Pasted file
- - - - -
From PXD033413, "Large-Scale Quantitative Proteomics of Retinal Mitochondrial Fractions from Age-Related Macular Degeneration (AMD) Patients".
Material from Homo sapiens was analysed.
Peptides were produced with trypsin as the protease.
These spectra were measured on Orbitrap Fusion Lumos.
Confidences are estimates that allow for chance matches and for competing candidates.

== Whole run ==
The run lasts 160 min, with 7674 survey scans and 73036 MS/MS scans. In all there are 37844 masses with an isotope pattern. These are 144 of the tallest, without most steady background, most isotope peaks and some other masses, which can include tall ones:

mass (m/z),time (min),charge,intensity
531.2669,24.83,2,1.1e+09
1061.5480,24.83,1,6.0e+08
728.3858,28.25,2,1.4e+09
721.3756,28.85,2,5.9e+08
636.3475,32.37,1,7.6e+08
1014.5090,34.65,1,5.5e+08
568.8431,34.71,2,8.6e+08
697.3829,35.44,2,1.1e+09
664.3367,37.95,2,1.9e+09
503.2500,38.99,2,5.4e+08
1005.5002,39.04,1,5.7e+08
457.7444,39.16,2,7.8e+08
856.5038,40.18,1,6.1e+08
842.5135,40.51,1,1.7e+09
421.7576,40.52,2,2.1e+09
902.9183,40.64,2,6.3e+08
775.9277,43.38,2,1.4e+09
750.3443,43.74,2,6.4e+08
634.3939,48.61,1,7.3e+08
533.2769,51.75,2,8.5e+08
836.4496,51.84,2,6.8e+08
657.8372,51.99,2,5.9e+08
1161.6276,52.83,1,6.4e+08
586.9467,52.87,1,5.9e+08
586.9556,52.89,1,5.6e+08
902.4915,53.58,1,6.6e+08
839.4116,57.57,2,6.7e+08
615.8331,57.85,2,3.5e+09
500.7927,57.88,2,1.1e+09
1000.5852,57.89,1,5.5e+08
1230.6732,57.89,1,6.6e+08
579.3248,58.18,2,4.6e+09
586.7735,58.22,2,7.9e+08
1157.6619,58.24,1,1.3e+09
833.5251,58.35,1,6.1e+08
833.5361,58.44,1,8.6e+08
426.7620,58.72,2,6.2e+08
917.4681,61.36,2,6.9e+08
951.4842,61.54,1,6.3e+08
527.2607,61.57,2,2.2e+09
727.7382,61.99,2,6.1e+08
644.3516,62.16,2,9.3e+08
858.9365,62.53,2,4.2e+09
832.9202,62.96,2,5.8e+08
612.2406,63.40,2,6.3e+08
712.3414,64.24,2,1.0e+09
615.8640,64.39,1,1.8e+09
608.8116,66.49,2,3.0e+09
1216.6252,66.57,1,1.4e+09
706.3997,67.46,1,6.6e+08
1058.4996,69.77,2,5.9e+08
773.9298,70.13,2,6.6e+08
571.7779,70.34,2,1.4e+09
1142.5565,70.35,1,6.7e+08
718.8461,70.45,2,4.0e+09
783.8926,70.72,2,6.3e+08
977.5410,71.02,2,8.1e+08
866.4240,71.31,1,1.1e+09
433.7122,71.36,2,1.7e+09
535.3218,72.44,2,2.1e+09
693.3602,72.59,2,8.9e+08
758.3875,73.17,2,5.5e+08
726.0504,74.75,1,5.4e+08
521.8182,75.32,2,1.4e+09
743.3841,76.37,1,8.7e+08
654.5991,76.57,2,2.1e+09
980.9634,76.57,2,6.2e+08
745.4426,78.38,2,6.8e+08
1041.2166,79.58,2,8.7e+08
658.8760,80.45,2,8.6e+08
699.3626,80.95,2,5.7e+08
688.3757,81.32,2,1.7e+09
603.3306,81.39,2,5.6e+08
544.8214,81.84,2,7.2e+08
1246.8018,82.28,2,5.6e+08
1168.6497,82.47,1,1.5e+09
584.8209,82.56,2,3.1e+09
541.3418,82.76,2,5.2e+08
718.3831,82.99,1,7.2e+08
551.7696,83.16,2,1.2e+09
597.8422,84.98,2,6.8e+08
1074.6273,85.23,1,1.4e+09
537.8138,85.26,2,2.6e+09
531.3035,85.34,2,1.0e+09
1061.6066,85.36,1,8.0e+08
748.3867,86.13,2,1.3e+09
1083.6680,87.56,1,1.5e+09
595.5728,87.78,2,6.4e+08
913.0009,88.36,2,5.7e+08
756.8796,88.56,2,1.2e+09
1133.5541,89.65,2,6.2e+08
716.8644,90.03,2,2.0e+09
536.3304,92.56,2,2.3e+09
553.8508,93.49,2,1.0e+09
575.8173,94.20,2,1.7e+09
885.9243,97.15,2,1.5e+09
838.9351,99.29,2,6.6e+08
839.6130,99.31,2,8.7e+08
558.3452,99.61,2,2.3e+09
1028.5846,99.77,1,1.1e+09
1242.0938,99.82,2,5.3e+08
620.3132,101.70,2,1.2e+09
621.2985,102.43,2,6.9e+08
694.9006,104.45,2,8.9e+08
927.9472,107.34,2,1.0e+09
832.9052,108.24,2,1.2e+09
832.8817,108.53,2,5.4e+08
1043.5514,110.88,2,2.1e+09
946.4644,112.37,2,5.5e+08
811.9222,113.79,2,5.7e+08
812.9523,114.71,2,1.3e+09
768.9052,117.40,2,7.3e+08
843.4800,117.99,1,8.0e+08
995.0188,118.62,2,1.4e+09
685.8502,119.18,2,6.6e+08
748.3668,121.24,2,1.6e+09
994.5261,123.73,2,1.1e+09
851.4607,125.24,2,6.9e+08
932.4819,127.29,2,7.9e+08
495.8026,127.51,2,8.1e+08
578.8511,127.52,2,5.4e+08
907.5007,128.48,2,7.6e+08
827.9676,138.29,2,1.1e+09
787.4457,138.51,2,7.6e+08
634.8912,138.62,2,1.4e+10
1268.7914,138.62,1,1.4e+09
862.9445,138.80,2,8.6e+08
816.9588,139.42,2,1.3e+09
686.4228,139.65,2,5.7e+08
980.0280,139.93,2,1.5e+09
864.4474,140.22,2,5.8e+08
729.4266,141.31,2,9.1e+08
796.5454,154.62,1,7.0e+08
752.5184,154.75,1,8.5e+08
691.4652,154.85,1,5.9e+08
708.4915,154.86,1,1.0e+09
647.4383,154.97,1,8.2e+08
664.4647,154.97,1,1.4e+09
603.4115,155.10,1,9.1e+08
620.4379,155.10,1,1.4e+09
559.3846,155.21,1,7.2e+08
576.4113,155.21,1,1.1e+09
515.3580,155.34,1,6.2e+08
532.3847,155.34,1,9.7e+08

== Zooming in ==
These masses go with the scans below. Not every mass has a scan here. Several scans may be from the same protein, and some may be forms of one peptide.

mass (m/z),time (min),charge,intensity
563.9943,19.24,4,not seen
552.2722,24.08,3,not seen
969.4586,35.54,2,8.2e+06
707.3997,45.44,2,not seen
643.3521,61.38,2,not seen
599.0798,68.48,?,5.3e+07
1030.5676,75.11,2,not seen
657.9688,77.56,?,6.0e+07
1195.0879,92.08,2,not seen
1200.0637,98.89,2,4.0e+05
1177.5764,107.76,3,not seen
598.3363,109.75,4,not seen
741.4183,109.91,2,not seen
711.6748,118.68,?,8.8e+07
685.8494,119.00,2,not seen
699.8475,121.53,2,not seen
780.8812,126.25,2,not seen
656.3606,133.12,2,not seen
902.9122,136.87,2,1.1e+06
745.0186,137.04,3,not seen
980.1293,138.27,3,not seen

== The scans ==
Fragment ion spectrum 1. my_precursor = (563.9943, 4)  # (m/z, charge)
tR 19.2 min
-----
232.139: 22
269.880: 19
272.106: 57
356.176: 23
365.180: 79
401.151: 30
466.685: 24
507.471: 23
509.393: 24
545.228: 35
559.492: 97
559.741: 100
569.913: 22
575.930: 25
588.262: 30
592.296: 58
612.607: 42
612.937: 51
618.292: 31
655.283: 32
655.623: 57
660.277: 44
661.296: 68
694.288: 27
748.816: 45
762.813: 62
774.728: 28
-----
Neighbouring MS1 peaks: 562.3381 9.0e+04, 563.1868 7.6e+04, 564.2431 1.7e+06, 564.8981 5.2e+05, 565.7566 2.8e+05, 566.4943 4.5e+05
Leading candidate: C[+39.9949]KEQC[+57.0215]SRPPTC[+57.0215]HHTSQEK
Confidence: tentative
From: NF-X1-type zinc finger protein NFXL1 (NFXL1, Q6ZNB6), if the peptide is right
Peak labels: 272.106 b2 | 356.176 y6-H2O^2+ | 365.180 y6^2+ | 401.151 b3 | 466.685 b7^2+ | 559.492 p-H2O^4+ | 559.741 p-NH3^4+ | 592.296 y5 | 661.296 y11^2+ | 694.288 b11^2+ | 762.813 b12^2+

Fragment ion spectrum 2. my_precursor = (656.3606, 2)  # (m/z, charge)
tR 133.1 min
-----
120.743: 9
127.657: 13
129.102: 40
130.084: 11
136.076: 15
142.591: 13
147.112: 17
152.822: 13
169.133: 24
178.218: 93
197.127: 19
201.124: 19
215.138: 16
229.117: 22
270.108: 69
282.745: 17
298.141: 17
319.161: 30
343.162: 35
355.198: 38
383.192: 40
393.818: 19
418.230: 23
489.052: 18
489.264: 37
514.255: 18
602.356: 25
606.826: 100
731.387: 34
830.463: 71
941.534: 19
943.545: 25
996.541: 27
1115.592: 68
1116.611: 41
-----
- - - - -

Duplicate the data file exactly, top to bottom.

From PXD033413, "Large-Scale Quantitative Proteomics of Retinal Mitochondrial Fractions from Age-Related Macular Degeneration (AMD) Patients".
Material from Homo sapiens was analysed.
Peptides were produced with trypsin as the protease.
These spectra were measured on Orbitrap Fusion Lumos.
Confidences are estimates that allow for chance matches and for competing candidates.

== Whole run ==
The run lasts 160 min, with 7674 survey scans and 73036 MS/MS scans. In all there are 37844 masses with an isotope pattern. These are 144 of the tallest, without most steady background, most isotope peaks and some other masses, which can include tall ones:

mass (m/z),time (min),charge,intensity
531.2669,24.83,2,1.1e+09
1061.5480,24.83,1,6.0e+08
728.3858,28.25,2,1.4e+09
721.3756,28.85,2,5.9e+08
636.3475,32.37,1,7.6e+08
1014.5090,34.65,1,5.5e+08
568.8431,34.71,2,8.6e+08
697.3829,35.44,2,1.1e+09
664.3367,37.95,2,1.9e+09
503.2500,38.99,2,5.4e+08
1005.5002,39.04,1,5.7e+08
457.7444,39.16,2,7.8e+08
856.5038,40.18,1,6.1e+08
842.5135,40.51,1,1.7e+09
421.7576,40.52,2,2.1e+09
902.9183,40.64,2,6.3e+08
775.9277,43.38,2,1.4e+09
750.3443,43.74,2,6.4e+08
634.3939,48.61,1,7.3e+08
533.2769,51.75,2,8.5e+08
836.4496,51.84,2,6.8e+08
657.8372,51.99,2,5.9e+08
1161.6276,52.83,1,6.4e+08
586.9467,52.87,1,5.9e+08
586.9556,52.89,1,5.6e+08
902.4915,53.58,1,6.6e+08
839.4116,57.57,2,6.7e+08
615.8331,57.85,2,3.5e+09
500.7927,57.88,2,1.1e+09
1000.5852,57.89,1,5.5e+08
1230.6732,57.89,1,6.6e+08
579.3248,58.18,2,4.6e+09
586.7735,58.22,2,7.9e+08
1157.6619,58.24,1,1.3e+09
833.5251,58.35,1,6.1e+08
833.5361,58.44,1,8.6e+08
426.7620,58.72,2,6.2e+08
917.4681,61.36,2,6.9e+08
951.4842,61.54,1,6.3e+08
527.2607,61.57,2,2.2e+09
727.7382,61.99,2,6.1e+08
644.3516,62.16,2,9.3e+08
858.9365,62.53,2,4.2e+09
832.9202,62.96,2,5.8e+08
612.2406,63.40,2,6.3e+08
712.3414,64.24,2,1.0e+09
615.8640,64.39,1,1.8e+09
608.8116,66.49,2,3.0e+09
1216.6252,66.57,1,1.4e+09
706.3997,67.46,1,6.6e+08
1058.4996,69.77,2,5.9e+08
773.9298,70.13,2,6.6e+08
571.7779,70.34,2,1.4e+09
1142.5565,70.35,1,6.7e+08
718.8461,70.45,2,4.0e+09
783.8926,70.72,2,6.3e+08
977.5410,71.02,2,8.1e+08
866.4240,71.31,1,1.1e+09
433.7122,71.36,2,1.7e+09
535.3218,72.44,2,2.1e+09
693.3602,72.59,2,8.9e+08
758.3875,73.17,2,5.5e+08
726.0504,74.75,1,5.4e+08
521.8182,75.32,2,1.4e+09
743.3841,76.37,1,8.7e+08
654.5991,76.57,2,2.1e+09
980.9634,76.57,2,6.2e+08
745.4426,78.38,2,6.8e+08
1041.2166,79.58,2,8.7e+08
658.8760,80.45,2,8.6e+08
699.3626,80.95,2,5.7e+08
688.3757,81.32,2,1.7e+09
603.3306,81.39,2,5.6e+08
544.8214,81.84,2,7.2e+08
1246.8018,82.28,2,5.6e+08
1168.6497,82.47,1,1.5e+09
584.8209,82.56,2,3.1e+09
541.3418,82.76,2,5.2e+08
718.3831,82.99,1,7.2e+08
551.7696,83.16,2,1.2e+09
597.8422,84.98,2,6.8e+08
1074.6273,85.23,1,1.4e+09
537.8138,85.26,2,2.6e+09
531.3035,85.34,2,1.0e+09
1061.6066,85.36,1,8.0e+08
748.3867,86.13,2,1.3e+09
1083.6680,87.56,1,1.5e+09
595.5728,87.78,2,6.4e+08
913.0009,88.36,2,5.7e+08
756.8796,88.56,2,1.2e+09
1133.5541,89.65,2,6.2e+08
716.8644,90.03,2,2.0e+09
536.3304,92.56,2,2.3e+09
553.8508,93.49,2,1.0e+09
575.8173,94.20,2,1.7e+09
885.9243,97.15,2,1.5e+09
838.9351,99.29,2,6.6e+08
839.6130,99.31,2,8.7e+08
558.3452,99.61,2,2.3e+09
1028.5846,99.77,1,1.1e+09
1242.0938,99.82,2,5.3e+08
620.3132,101.70,2,1.2e+09
621.2985,102.43,2,6.9e+08
694.9006,104.45,2,8.9e+08
927.9472,107.34,2,1.0e+09
832.9052,108.24,2,1.2e+09
832.8817,108.53,2,5.4e+08
1043.5514,110.88,2,2.1e+09
946.4644,112.37,2,5.5e+08
811.9222,113.79,2,5.7e+08
812.9523,114.71,2,1.3e+09
768.9052,117.40,2,7.3e+08
843.4800,117.99,1,8.0e+08
995.0188,118.62,2,1.4e+09
685.8502,119.18,2,6.6e+08
748.3668,121.24,2,1.6e+09
994.5261,123.73,2,1.1e+09
851.4607,125.24,2,6.9e+08
932.4819,127.29,2,7.9e+08
495.8026,127.51,2,8.1e+08
578.8511,127.52,2,5.4e+08
907.5007,128.48,2,7.6e+08
827.9676,138.29,2,1.1e+09
787.4457,138.51,2,7.6e+08
634.8912,138.62,2,1.4e+10
1268.7914,138.62,1,1.4e+09
862.9445,138.80,2,8.6e+08
816.9588,139.42,2,1.3e+09
686.4228,139.65,2,5.7e+08
980.0280,139.93,2,1.5e+09
864.4474,140.22,2,5.8e+08
729.4266,141.31,2,9.1e+08
796.5454,154.62,1,7.0e+08
752.5184,154.75,1,8.5e+08
691.4652,154.85,1,5.9e+08
708.4915,154.86,1,1.0e+09
647.4383,154.97,1,8.2e+08
664.4647,154.97,1,1.4e+09
603.4115,155.10,1,9.1e+08
620.4379,155.10,1,1.4e+09
559.3846,155.21,1,7.2e+08
576.4113,155.21,1,1.1e+09
515.3580,155.34,1,6.2e+08
532.3847,155.34,1,9.7e+08

== Zooming in ==
These masses go with the scans below. Not every mass has a scan here. Several scans may be from the same protein, and some may be forms of one peptide.

mass (m/z),time (min),charge,intensity
563.9943,19.24,4,not seen
552.2722,24.08,3,not seen
969.4586,35.54,2,8.2e+06
707.3997,45.44,2,not seen
643.3521,61.38,2,not seen
599.0798,68.48,?,5.3e+07
1030.5676,75.11,2,not seen
657.9688,77.56,?,6.0e+07
1195.0879,92.08,2,not seen
1200.0637,98.89,2,4.0e+05
1177.5764,107.76,3,not seen
598.3363,109.75,4,not seen
741.4183,109.91,2,not seen
711.6748,118.68,?,8.8e+07
685.8494,119.00,2,not seen
699.8475,121.53,2,not seen
780.8812,126.25,2,not seen
656.3606,133.12,2,not seen
902.9122,136.87,2,1.1e+06
745.0186,137.04,3,not seen
980.1293,138.27,3,not seen

== The scans ==
Fragment ion spectrum 1. my_precursor = (563.9943, 4)  # (m/z, charge)
tR 19.2 min
-----
232.139: 22
269.880: 19
272.106: 57
356.176: 23
365.180: 79
401.151: 30
466.685: 24
507.471: 23
509.393: 24
545.228: 35
559.492: 97
559.741: 100
569.913: 22
575.930: 25
588.262: 30
592.296: 58
612.607: 42
612.937: 51
618.292: 31
655.283: 32
655.623: 57
660.277: 44
661.296: 68
694.288: 27
748.816: 45
762.813: 62
774.728: 28
-----
Neighbouring MS1 peaks: 562.3381 9.0e+04, 563.1868 7.6e+04, 564.2431 1.7e+06, 564.8981 5.2e+05, 565.7566 2.8e+05, 566.4943 4.5e+05
Leading candidate: C[+39.9949]KEQC[+57.0215]SRPPTC[+57.0215]HHTSQEK
Confidence: tentative
From: NF-X1-type zinc finger protein NFXL1 (NFXL1, Q6ZNB6), if the peptide is right
Peak labels: 272.106 b2 | 356.176 y6-H2O^2+ | 365.180 y6^2+ | 401.151 b3 | 466.685 b7^2+ | 559.492 p-H2O^4+ | 559.741 p-NH3^4+ | 592.296 y5 | 661.296 y11^2+ | 694.288 b11^2+ | 762.813 b12^2+

Fragment ion spectrum 2. my_precursor = (656.3606, 2)  # (m/z, charge)
tR 133.1 min
-----
120.743: 9
127.657: 13
129.102: 40
130.084: 11
136.076: 15
142.591: 13
147.112: 17
152.822: 13
169.133: 24
178.218: 93
197.127: 19
201.124: 19
215.138: 16
229.117: 22
270.108: 69
282.745: 17
298.141: 17
319.161: 30
343.162: 35
355.198: 38
383.192: 40
393.818: 19
418.230: 23
489.052: 18
489.264: 37
514.255: 18
602.356: 25
606.826: 100
731.387: 34
830.463: 71
941.534: 19
943.545: 25
996.541: 27
1115.592: 68
1116.611: 41
-----